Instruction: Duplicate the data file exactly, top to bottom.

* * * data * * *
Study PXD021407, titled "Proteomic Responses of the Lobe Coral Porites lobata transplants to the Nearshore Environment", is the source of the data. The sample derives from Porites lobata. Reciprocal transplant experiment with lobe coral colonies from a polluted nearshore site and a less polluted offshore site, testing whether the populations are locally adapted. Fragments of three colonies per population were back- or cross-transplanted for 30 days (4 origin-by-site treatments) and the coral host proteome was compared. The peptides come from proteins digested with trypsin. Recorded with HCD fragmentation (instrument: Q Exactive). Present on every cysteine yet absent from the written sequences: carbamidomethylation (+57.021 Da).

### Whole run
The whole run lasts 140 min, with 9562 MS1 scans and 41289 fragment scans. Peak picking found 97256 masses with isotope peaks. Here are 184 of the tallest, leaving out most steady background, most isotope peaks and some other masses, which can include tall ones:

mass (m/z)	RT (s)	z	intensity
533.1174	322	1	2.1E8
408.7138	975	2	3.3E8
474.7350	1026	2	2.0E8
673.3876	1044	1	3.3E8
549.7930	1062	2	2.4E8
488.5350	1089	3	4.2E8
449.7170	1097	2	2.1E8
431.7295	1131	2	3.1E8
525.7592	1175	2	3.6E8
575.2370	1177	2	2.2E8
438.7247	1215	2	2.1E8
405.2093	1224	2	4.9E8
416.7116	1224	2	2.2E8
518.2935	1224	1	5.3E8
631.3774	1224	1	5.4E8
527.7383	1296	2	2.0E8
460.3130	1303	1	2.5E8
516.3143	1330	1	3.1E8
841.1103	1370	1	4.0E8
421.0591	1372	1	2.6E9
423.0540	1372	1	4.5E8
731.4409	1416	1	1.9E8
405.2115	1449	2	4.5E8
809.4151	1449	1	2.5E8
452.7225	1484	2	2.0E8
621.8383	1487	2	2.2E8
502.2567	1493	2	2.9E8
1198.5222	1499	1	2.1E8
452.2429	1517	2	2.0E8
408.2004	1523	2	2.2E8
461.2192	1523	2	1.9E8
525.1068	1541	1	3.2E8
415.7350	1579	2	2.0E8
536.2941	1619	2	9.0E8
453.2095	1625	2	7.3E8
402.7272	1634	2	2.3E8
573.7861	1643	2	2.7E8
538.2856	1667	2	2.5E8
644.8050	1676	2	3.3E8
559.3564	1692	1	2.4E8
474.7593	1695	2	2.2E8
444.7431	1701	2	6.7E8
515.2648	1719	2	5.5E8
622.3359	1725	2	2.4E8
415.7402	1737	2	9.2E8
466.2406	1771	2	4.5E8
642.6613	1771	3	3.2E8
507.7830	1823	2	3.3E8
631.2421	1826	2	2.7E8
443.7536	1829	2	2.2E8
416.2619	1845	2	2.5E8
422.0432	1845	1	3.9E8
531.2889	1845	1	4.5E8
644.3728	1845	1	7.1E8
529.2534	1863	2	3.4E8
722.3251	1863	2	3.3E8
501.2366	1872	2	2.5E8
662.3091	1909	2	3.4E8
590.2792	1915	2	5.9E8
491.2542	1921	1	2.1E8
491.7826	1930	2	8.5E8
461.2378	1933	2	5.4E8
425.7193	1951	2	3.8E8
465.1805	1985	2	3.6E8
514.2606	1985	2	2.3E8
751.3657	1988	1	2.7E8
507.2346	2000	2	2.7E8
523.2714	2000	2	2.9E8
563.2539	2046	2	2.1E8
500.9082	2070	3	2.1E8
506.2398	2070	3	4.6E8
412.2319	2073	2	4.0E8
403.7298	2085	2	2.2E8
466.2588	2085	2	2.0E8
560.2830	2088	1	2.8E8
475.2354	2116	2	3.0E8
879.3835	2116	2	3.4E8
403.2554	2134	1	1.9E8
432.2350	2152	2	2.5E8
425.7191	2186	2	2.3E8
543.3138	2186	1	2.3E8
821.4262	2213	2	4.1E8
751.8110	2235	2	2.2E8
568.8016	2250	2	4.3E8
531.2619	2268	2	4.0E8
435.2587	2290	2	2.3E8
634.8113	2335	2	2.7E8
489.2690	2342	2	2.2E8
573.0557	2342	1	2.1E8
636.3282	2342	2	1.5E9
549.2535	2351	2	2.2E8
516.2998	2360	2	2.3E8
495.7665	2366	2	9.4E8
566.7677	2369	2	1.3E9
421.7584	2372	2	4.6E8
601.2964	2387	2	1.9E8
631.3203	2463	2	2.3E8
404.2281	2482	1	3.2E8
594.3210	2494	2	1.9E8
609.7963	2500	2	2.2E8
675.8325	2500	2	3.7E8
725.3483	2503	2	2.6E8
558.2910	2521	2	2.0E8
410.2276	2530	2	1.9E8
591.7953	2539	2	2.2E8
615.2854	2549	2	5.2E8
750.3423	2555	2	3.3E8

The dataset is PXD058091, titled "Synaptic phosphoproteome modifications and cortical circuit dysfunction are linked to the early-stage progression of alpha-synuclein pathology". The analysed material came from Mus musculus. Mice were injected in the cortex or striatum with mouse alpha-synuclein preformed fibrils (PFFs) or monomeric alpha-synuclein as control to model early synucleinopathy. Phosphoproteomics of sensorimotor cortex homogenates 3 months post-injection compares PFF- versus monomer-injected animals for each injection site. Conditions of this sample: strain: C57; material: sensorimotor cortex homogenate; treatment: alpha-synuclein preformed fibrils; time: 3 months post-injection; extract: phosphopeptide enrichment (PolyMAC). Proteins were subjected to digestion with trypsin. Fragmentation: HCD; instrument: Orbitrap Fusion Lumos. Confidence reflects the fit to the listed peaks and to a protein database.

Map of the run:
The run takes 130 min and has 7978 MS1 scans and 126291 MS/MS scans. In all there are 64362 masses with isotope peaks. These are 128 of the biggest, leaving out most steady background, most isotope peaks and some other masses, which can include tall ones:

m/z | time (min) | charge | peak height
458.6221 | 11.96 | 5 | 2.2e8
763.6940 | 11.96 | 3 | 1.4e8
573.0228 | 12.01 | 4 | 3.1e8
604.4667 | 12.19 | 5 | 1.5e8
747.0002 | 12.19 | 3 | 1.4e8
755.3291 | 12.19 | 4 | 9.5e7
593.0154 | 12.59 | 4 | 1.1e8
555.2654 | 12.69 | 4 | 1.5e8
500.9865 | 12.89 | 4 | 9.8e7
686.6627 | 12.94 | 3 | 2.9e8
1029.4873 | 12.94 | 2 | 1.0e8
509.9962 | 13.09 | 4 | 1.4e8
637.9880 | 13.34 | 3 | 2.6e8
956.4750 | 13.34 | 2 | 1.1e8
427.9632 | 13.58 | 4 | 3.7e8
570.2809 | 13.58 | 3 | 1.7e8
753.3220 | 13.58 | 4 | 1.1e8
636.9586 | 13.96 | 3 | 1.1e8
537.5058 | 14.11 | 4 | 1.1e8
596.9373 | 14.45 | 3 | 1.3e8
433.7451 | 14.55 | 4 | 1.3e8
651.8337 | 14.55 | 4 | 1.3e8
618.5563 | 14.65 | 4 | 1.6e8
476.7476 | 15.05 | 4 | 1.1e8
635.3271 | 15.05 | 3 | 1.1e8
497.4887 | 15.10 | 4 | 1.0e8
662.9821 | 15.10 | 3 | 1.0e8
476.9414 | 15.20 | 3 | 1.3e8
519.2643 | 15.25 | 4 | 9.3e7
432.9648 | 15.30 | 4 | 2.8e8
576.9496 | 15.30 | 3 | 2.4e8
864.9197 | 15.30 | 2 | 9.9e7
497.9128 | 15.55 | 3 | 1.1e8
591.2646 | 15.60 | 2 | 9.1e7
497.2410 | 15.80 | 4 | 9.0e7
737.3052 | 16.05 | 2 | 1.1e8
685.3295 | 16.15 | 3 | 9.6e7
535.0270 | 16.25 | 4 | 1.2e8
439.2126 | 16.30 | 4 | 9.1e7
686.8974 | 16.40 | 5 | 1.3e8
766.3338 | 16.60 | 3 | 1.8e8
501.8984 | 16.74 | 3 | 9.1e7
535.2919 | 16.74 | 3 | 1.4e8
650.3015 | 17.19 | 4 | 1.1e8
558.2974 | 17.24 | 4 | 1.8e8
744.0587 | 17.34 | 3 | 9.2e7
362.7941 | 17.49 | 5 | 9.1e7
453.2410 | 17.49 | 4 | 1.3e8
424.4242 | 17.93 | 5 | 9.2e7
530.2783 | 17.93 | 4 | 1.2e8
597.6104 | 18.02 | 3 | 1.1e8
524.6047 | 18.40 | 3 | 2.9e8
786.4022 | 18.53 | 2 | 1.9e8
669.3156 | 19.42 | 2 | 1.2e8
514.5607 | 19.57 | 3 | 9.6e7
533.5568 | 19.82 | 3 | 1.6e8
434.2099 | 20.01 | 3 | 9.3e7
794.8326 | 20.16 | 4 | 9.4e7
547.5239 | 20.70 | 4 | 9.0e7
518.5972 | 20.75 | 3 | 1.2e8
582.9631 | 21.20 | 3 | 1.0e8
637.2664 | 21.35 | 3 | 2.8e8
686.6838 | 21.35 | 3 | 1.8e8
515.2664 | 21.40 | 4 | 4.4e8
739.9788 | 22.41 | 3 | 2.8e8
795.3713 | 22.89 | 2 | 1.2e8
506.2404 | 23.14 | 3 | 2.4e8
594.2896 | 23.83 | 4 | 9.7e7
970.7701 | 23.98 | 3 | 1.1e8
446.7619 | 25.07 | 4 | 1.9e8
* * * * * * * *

Study PXD021407, titled "Proteomic Responses of the Lobe Coral Porites lobata transplants to the Nearshore Environment", is the source of the data. The sample derives from Porites lobata. Reciprocal transplant experiment with lobe coral colonies from a polluted nearshore site and a less polluted offshore site, testing whether the populations are locally adapted. Fragments of three colonies per population were back- or cross-transplanted for 30 days (4 origin-by-site treatments) and the coral host proteome was compared. The peptides come from proteins digested with trypsin. Recorded with HCD fragmentation (instrument: Q Exactive). Present on every cysteine yet absent from the written sequences: carbamidomethylation (+57.021 Da).

### Whole run
The whole run lasts 140 min, with 9562 MS1 scans and 41289 fragment scans. Peak picking found 97256 masses with isotope peaks. Here are 184 of the tallest, leaving out most steady background, most isotope peaks and some other masses, which can include tall ones:

mass (m/z)	RT (s)	z	intensity
533.1174	322	1	2.1E8
408.7138	975	2	3.3E8
474.7350	1026	2	2.0E8
673.3876	1044	1	3.3E8
549.7930	1062	2	2.4E8
488.5350	1089	3	4.2E8
449.7170	1097	2	2.1E8
431.7295	1131	2	3.1E8
525.7592	1175	2	3.6E8
575.2370	1177	2	2.2E8
438.7247	1215	2	2.1E8
405.2093	1224	2	4.9E8
416.7116	1224	2	2.2E8
518.2935	1224	1	5.3E8
631.3774	1224	1	5.4E8
527.7383	1296	2	2.0E8
460.3130	1303	1	2.5E8
516.3143	1330	1	3.1E8
841.1103	1370	1	4.0E8
421.0591	1372	1	2.6E9
423.0540	1372	1	4.5E8
731.4409	1416	1	1.9E8
405.2115	1449	2	4.5E8
809.4151	1449	1	2.5E8
452.7225	1484	2	2.0E8
621.8383	1487	2	2.2E8
502.2567	1493	2	2.9E8
1198.5222	1499	1	2.1E8
452.2429	1517	2	2.0E8
408.2004	1523	2	2.2E8
461.2192	1523	2	1.9E8
525.1068	1541	1	3.2E8
415.7350	1579	2	2.0E8
536.2941	1619	2	9.0E8
453.2095	1625	2	7.3E8
402.7272	1634	2	2.3E8
573.7861	1643	2	2.7E8
538.2856	1667	2	2.5E8
644.8050	1676	2	3.3E8
559.3564	1692	1	2.4E8
474.7593	1695	2	2.2E8
444.7431	1701	2	6.7E8
515.2648	1719	2	5.5E8
622.3359	1725	2	2.4E8
415.7402	1737	2	9.2E8
466.2406	1771	2	4.5E8
642.6613	1771	3	3.2E8
507.7830	1823	2	3.3E8
631.2421	1826	2	2.7E8
443.7536	1829	2	2.2E8
416.2619	1845	2	2.5E8
422.0432	1845	1	3.9E8
531.2889	1845	1	4.5E8
644.3728	1845	1	7.1E8
529.2534	1863	2	3.4E8
722.3251	1863	2	3.3E8
501.2366	1872	2	2.5E8
662.3091	1909	2	3.4E8
590.2792	1915	2	5.9E8
491.2542	1921	1	2.1E8
491.7826	1930	2	8.5E8
461.2378	1933	2	5.4E8
425.7193	1951	2	3.8E8
465.1805	1985	2	3.6E8
514.2606	1985	2	2.3E8
751.3657	1988	1	2.7E8
507.2346	2000	2	2.7E8
523.2714	2000	2	2.9E8
563.2539	2046	2	2.1E8
500.9082	2070	3	2.1E8
506.2398	2070	3	4.6E8
412.2319	2073	2	4.0E8
403.7298	2085	2	2.2E8
466.2588	2085	2	2.0E8
560.2830	2088	1	2.8E8
475.2354	2116	2	3.0E8
879.3835	2116	2	3.4E8
403.2554	2134	1	1.9E8
432.2350	2152	2	2.5E8
425.7191	2186	2	2.3E8
543.3138	2186	1	2.3E8
821.4262	2213	2	4.1E8
751.8110	2235	2	2.2E8
568.8016	2250	2	4.3E8
531.2619	2268	2	4.0E8
435.2587	2290	2	2.3E8
634.8113	2335	2	2.7E8
489.2690	2342	2	2.2E8
573.0557	2342	1	2.1E8
636.3282	2342	2	1.5E9
549.2535	2351	2	2.2E8
516.2998	2360	2	2.3E8
495.7665	2366	2	9.4E8
566.7677	2369	2	1.3E9
421.7584	2372	2	4.6E8
601.2964	2387	2	1.9E8
631.3203	2463	2	2.3E8
404.2281	2482	1	3.2E8
594.3210	2494	2	1.9E8
609.7963	2500	2	2.2E8
675.8325	2500	2	3.7E8
725.3483	2503	2	2.6E8
558.2910	2521	2	2.0E8
410.2276	2530	2	1.9E8
591.7953	2539	2	2.2E8
615.2854	2549	2	5.2E8
750.3423	2555	2	3.3E8

The dataset is PXD058091, titled "Synaptic phosphoproteome modifications and cortical circuit dysfunction are linked to the early-stage progression of alpha-synuclein pathology". The analysed material came from Mus musculus. Mice were injected in the cortex or striatum with mouse alpha-synuclein preformed fibrils (PFFs) or monomeric alpha-synuclein as control to model early synucleinopathy. Phosphoproteomics of sensorimotor cortex homogenates 3 months post-injection compares PFF- versus monomer-injected animals for each injection site. Conditions of this sample: strain: C57; material: sensorimotor cortex homogenate; treatment: alpha-synuclein preformed fibrils; time: 3 months post-injection; extract: phosphopeptide enrichment (PolyMAC). Proteins were subjected to digestion with trypsin. Fragmentation: HCD; instrument: Orbitrap Fusion Lumos. Confidence reflects the fit to the listed peaks and to a protein database.

Map of the run:
The run takes 130 min and has 7978 MS1 scans and 126291 MS/MS scans. In all there are 64362 masses with isotope peaks. These are 128 of the biggest, leaving out most steady background, most isotope peaks and some other masses, which can include tall ones:

m/z | time (min) | charge | peak height
458.6221 | 11.96 | 5 | 2.2e8
763.6940 | 11.96 | 3 | 1.4e8
573.0228 | 12.01 | 4 | 3.1e8
604.4667 | 12.19 | 5 | 1.5e8
747.0002 | 12.19 | 3 | 1.4e8
755.3291 | 12.19 | 4 | 9.5e7
593.0154 | 12.59 | 4 | 1.1e8
555.2654 | 12.69 | 4 | 1.5e8
500.9865 | 12.89 | 4 | 9.8e7
686.6627 | 12.94 | 3 | 2.9e8
1029.4873 | 12.94 | 2 | 1.0e8
509.9962 | 13.09 | 4 | 1.4e8
637.9880 | 13.34 | 3 | 2.6e8
956.4750 | 13.34 | 2 | 1.1e8
427.9632 | 13.58 | 4 | 3.7e8
570.2809 | 13.58 | 3 | 1.7e8
753.3220 | 13.58 | 4 | 1.1e8
636.9586 | 13.96 | 3 | 1.1e8
537.5058 | 14.11 | 4 | 1.1e8
596.9373 | 14.45 | 3 | 1.3e8
433.7451 | 14.55 | 4 | 1.3e8
651.8337 | 14.55 | 4 | 1.3e8
618.5563 | 14.65 | 4 | 1.6e8
476.7476 | 15.05 | 4 | 1.1e8
635.3271 | 15.05 | 3 | 1.1e8
497.4887 | 15.10 | 4 | 1.0e8
662.9821 | 15.10 | 3 | 1.0e8
476.9414 | 15.20 | 3 | 1.3e8
519.2643 | 15.25 | 4 | 9.3e7
432.9648 | 15.30 | 4 | 2.8e8
576.9496 | 15.30 | 3 | 2.4e8
864.9197 | 15.30 | 2 | 9.9e7
497.9128 | 15.55 | 3 | 1.1e8
591.2646 | 15.60 | 2 | 9.1e7
497.2410 | 15.80 | 4 | 9.0e7
737.3052 | 16.05 | 2 | 1.1e8
685.3295 | 16.15 | 3 | 9.6e7
535.0270 | 16.25 | 4 | 1.2e8
439.2126 | 16.30 | 4 | 9.1e7
686.8974 | 16.40 | 5 | 1.3e8
766.3338 | 16.60 | 3 | 1.8e8
501.8984 | 16.74 | 3 | 9.1e7
535.2919 | 16.74 | 3 | 1.4e8
650.3015 | 17.19 | 4 | 1.1e8
558.2974 | 17.24 | 4 | 1.8e8
744.0587 | 17.34 | 3 | 9.2e7
362.7941 | 17.49 | 5 | 9.1e7
453.2410 | 17.49 | 4 | 1.3e8
424.4242 | 17.93 | 5 | 9.2e7
530.2783 | 17.93 | 4 | 1.2e8
597.6104 | 18.02 | 3 | 1.1e8
524.6047 | 18.40 | 3 | 2.9e8
786.4022 | 18.53 | 2 | 1.9e8
669.3156 | 19.42 | 2 | 1.2e8
514.5607 | 19.57 | 3 | 9.6e7
533.5568 | 19.82 | 3 | 1.6e8
434.2099 | 20.01 | 3 | 9.3e7
794.8326 | 20.16 | 4 | 9.4e7
547.5239 | 20.70 | 4 | 9.0e7
518.5972 | 20.75 | 3 | 1.2e8
582.9631 | 21.20 | 3 | 1.0e8
637.2664 | 21.35 | 3 | 2.8e8
686.6838 | 21.35 | 3 | 1.8e8
515.2664 | 21.40 | 4 | 4.4e8
739.9788 | 22.41 | 3 | 2.8e8
795.3713 | 22.89 | 2 | 1.2e8
506.2404 | 23.14 | 3 | 2.4e8
594.2896 | 23.83 | 4 | 9.7e7
970.7701 | 23.98 | 3 | 1.1e8
446.7619 | 25.07 | 4 | 1.9e8